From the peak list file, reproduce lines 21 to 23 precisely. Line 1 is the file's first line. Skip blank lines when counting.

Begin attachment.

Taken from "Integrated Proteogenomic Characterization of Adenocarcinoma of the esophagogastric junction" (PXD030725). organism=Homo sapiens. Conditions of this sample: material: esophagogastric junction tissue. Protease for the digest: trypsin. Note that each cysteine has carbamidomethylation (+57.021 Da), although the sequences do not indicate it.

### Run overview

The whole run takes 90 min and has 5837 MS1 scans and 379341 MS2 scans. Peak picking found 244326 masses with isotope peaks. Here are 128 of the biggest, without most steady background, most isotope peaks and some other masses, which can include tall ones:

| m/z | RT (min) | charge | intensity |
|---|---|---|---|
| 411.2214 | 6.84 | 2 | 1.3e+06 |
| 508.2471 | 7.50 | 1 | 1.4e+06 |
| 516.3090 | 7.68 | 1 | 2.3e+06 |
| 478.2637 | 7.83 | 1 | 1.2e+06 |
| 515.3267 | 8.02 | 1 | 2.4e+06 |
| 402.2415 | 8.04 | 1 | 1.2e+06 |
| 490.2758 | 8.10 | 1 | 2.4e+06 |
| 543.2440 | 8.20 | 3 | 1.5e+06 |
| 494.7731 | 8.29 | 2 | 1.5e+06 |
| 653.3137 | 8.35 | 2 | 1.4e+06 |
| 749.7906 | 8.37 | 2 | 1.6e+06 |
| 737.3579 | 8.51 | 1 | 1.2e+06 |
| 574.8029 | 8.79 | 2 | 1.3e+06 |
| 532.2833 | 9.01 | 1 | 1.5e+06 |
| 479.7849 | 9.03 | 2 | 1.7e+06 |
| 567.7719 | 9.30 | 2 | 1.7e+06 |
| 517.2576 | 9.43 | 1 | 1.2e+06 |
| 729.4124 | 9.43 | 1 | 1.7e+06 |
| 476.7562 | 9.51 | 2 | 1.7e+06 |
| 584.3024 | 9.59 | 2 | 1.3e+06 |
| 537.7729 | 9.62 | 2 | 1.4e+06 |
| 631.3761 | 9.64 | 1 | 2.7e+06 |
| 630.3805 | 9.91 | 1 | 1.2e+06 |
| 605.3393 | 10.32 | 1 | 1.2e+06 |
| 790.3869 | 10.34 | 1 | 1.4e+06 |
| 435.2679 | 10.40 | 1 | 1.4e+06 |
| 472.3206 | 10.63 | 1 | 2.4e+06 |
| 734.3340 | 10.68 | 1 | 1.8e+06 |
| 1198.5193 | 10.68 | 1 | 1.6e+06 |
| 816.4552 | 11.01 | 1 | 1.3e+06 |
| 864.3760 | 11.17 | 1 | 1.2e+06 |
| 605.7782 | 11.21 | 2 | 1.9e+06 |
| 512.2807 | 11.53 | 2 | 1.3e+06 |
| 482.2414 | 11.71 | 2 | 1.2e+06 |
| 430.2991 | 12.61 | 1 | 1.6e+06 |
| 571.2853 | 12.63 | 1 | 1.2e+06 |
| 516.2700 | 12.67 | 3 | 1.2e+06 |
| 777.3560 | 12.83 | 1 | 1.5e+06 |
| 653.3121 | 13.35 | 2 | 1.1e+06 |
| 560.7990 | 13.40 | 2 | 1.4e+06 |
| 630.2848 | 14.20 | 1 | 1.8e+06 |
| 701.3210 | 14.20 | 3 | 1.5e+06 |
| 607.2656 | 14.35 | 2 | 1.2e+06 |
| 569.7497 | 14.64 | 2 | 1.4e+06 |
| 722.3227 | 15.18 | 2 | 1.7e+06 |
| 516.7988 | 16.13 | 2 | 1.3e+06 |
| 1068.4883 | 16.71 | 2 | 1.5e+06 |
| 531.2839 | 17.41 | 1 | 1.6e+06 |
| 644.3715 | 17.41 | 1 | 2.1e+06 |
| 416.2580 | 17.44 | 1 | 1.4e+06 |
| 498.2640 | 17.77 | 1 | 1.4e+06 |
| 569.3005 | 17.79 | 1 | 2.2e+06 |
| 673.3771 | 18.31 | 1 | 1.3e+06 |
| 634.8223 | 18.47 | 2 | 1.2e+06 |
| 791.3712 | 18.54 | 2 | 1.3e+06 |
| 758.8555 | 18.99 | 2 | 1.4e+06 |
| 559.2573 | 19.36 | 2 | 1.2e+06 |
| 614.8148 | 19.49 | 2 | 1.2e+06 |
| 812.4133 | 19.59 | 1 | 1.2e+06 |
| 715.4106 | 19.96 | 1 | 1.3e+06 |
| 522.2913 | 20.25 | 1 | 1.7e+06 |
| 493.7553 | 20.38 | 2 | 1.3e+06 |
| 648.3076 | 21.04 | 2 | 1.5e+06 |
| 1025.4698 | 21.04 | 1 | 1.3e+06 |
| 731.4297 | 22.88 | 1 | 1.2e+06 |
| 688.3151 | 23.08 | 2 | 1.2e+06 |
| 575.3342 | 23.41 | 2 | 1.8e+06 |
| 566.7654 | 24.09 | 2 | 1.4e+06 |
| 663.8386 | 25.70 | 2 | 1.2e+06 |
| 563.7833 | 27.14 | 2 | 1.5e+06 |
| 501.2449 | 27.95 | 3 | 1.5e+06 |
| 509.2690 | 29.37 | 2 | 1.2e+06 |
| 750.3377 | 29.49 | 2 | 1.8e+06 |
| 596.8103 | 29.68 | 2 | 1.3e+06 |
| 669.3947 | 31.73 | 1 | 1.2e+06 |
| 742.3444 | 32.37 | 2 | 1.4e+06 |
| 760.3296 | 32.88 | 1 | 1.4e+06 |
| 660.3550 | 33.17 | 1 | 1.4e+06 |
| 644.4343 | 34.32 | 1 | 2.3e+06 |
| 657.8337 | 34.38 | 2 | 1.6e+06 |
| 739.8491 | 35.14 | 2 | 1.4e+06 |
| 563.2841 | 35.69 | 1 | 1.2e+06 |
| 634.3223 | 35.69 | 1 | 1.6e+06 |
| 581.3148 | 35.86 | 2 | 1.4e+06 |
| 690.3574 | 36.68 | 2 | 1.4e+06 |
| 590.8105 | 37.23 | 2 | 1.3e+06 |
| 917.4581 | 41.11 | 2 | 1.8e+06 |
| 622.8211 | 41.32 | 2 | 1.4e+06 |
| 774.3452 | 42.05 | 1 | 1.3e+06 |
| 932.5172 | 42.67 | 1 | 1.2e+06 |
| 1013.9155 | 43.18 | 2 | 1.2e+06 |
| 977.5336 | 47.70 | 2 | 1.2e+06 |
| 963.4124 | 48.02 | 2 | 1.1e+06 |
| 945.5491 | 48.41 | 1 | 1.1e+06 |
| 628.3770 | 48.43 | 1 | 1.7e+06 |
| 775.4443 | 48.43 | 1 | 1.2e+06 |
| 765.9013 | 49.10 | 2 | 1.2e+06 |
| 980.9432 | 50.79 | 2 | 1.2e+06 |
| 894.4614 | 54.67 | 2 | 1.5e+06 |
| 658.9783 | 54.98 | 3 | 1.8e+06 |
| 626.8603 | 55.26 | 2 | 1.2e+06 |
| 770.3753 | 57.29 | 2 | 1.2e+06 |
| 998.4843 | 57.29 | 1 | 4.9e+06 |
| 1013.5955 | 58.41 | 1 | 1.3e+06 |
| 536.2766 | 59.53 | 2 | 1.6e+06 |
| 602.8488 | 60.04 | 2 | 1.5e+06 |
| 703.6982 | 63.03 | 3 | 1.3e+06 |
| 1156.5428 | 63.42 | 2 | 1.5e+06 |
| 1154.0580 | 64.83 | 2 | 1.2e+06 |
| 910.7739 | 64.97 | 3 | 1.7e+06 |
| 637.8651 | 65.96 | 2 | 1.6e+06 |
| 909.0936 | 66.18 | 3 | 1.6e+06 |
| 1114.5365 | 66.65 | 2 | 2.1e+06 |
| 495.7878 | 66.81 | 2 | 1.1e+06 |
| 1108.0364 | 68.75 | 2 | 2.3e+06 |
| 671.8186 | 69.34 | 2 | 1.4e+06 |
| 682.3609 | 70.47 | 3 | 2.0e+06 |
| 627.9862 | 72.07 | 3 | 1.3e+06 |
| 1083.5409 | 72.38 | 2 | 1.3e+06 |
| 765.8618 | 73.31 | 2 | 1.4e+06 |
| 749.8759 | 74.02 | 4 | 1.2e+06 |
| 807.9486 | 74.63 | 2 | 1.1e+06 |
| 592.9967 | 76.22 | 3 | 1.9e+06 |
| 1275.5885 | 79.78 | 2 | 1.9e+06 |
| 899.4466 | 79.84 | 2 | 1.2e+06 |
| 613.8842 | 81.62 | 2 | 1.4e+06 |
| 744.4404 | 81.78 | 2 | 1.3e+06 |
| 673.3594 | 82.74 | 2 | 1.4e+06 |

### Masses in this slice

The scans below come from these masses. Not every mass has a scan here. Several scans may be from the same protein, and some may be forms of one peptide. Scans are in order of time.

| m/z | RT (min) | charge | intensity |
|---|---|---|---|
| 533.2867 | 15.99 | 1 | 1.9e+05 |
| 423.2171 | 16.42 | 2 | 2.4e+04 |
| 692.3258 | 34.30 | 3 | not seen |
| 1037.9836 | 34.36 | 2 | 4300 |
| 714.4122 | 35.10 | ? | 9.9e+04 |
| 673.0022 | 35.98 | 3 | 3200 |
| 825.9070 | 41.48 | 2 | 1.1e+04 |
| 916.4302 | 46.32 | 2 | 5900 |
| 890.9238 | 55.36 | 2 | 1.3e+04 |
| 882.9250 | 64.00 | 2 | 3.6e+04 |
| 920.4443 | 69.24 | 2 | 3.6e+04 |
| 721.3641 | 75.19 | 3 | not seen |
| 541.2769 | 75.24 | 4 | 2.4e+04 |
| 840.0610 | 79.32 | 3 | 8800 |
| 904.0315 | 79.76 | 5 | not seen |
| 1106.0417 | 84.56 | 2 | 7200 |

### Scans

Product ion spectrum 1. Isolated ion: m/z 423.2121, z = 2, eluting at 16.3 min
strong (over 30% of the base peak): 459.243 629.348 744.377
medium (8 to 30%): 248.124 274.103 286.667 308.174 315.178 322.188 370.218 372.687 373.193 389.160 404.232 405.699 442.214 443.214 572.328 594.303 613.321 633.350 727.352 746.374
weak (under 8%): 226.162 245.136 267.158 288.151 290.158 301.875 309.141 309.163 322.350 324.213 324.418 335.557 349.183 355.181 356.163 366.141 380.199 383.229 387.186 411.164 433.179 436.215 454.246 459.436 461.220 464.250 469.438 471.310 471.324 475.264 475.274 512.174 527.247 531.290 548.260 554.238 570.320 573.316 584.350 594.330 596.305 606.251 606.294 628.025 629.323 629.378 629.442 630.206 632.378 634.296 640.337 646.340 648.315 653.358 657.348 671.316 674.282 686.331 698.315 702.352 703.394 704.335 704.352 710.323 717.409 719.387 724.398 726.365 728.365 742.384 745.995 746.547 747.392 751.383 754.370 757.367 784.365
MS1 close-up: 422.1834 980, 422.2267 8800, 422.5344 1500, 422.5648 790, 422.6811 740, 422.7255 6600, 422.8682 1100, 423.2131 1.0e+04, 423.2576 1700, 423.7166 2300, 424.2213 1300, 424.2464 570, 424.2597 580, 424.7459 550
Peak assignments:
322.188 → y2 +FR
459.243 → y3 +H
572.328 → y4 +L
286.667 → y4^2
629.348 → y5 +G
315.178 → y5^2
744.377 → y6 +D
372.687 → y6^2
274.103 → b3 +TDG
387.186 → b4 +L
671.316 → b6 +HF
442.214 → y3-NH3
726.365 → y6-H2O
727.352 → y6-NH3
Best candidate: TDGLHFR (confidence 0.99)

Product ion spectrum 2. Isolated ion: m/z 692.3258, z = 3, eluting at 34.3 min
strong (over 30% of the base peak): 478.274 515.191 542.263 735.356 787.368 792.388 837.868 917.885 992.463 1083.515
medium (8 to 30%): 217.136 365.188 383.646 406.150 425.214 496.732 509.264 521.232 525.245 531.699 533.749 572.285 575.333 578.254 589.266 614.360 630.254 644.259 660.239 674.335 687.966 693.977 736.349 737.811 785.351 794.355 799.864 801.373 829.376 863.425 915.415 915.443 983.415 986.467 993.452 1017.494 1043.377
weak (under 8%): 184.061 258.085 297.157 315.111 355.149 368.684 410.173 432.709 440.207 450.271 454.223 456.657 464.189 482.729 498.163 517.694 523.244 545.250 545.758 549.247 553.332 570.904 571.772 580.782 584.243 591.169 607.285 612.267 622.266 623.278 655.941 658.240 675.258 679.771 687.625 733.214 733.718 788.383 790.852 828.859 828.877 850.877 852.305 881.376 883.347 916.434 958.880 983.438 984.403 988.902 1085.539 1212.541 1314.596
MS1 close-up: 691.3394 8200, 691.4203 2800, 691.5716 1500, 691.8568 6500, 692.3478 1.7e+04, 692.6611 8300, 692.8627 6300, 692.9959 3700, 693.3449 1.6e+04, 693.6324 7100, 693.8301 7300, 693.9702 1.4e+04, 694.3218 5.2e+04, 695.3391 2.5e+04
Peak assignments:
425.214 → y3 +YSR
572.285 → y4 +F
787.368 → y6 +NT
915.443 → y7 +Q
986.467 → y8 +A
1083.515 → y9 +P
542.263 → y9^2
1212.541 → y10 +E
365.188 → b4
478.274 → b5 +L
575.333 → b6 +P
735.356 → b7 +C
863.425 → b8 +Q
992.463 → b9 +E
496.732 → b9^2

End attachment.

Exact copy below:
| 567.7719 | 9.30 | 2 | 1.7e+06 |
| 517.2576 | 9.43 | 1 | 1.2e+06 |
| 729.4124 | 9.43 | 1 | 1.7e+06 |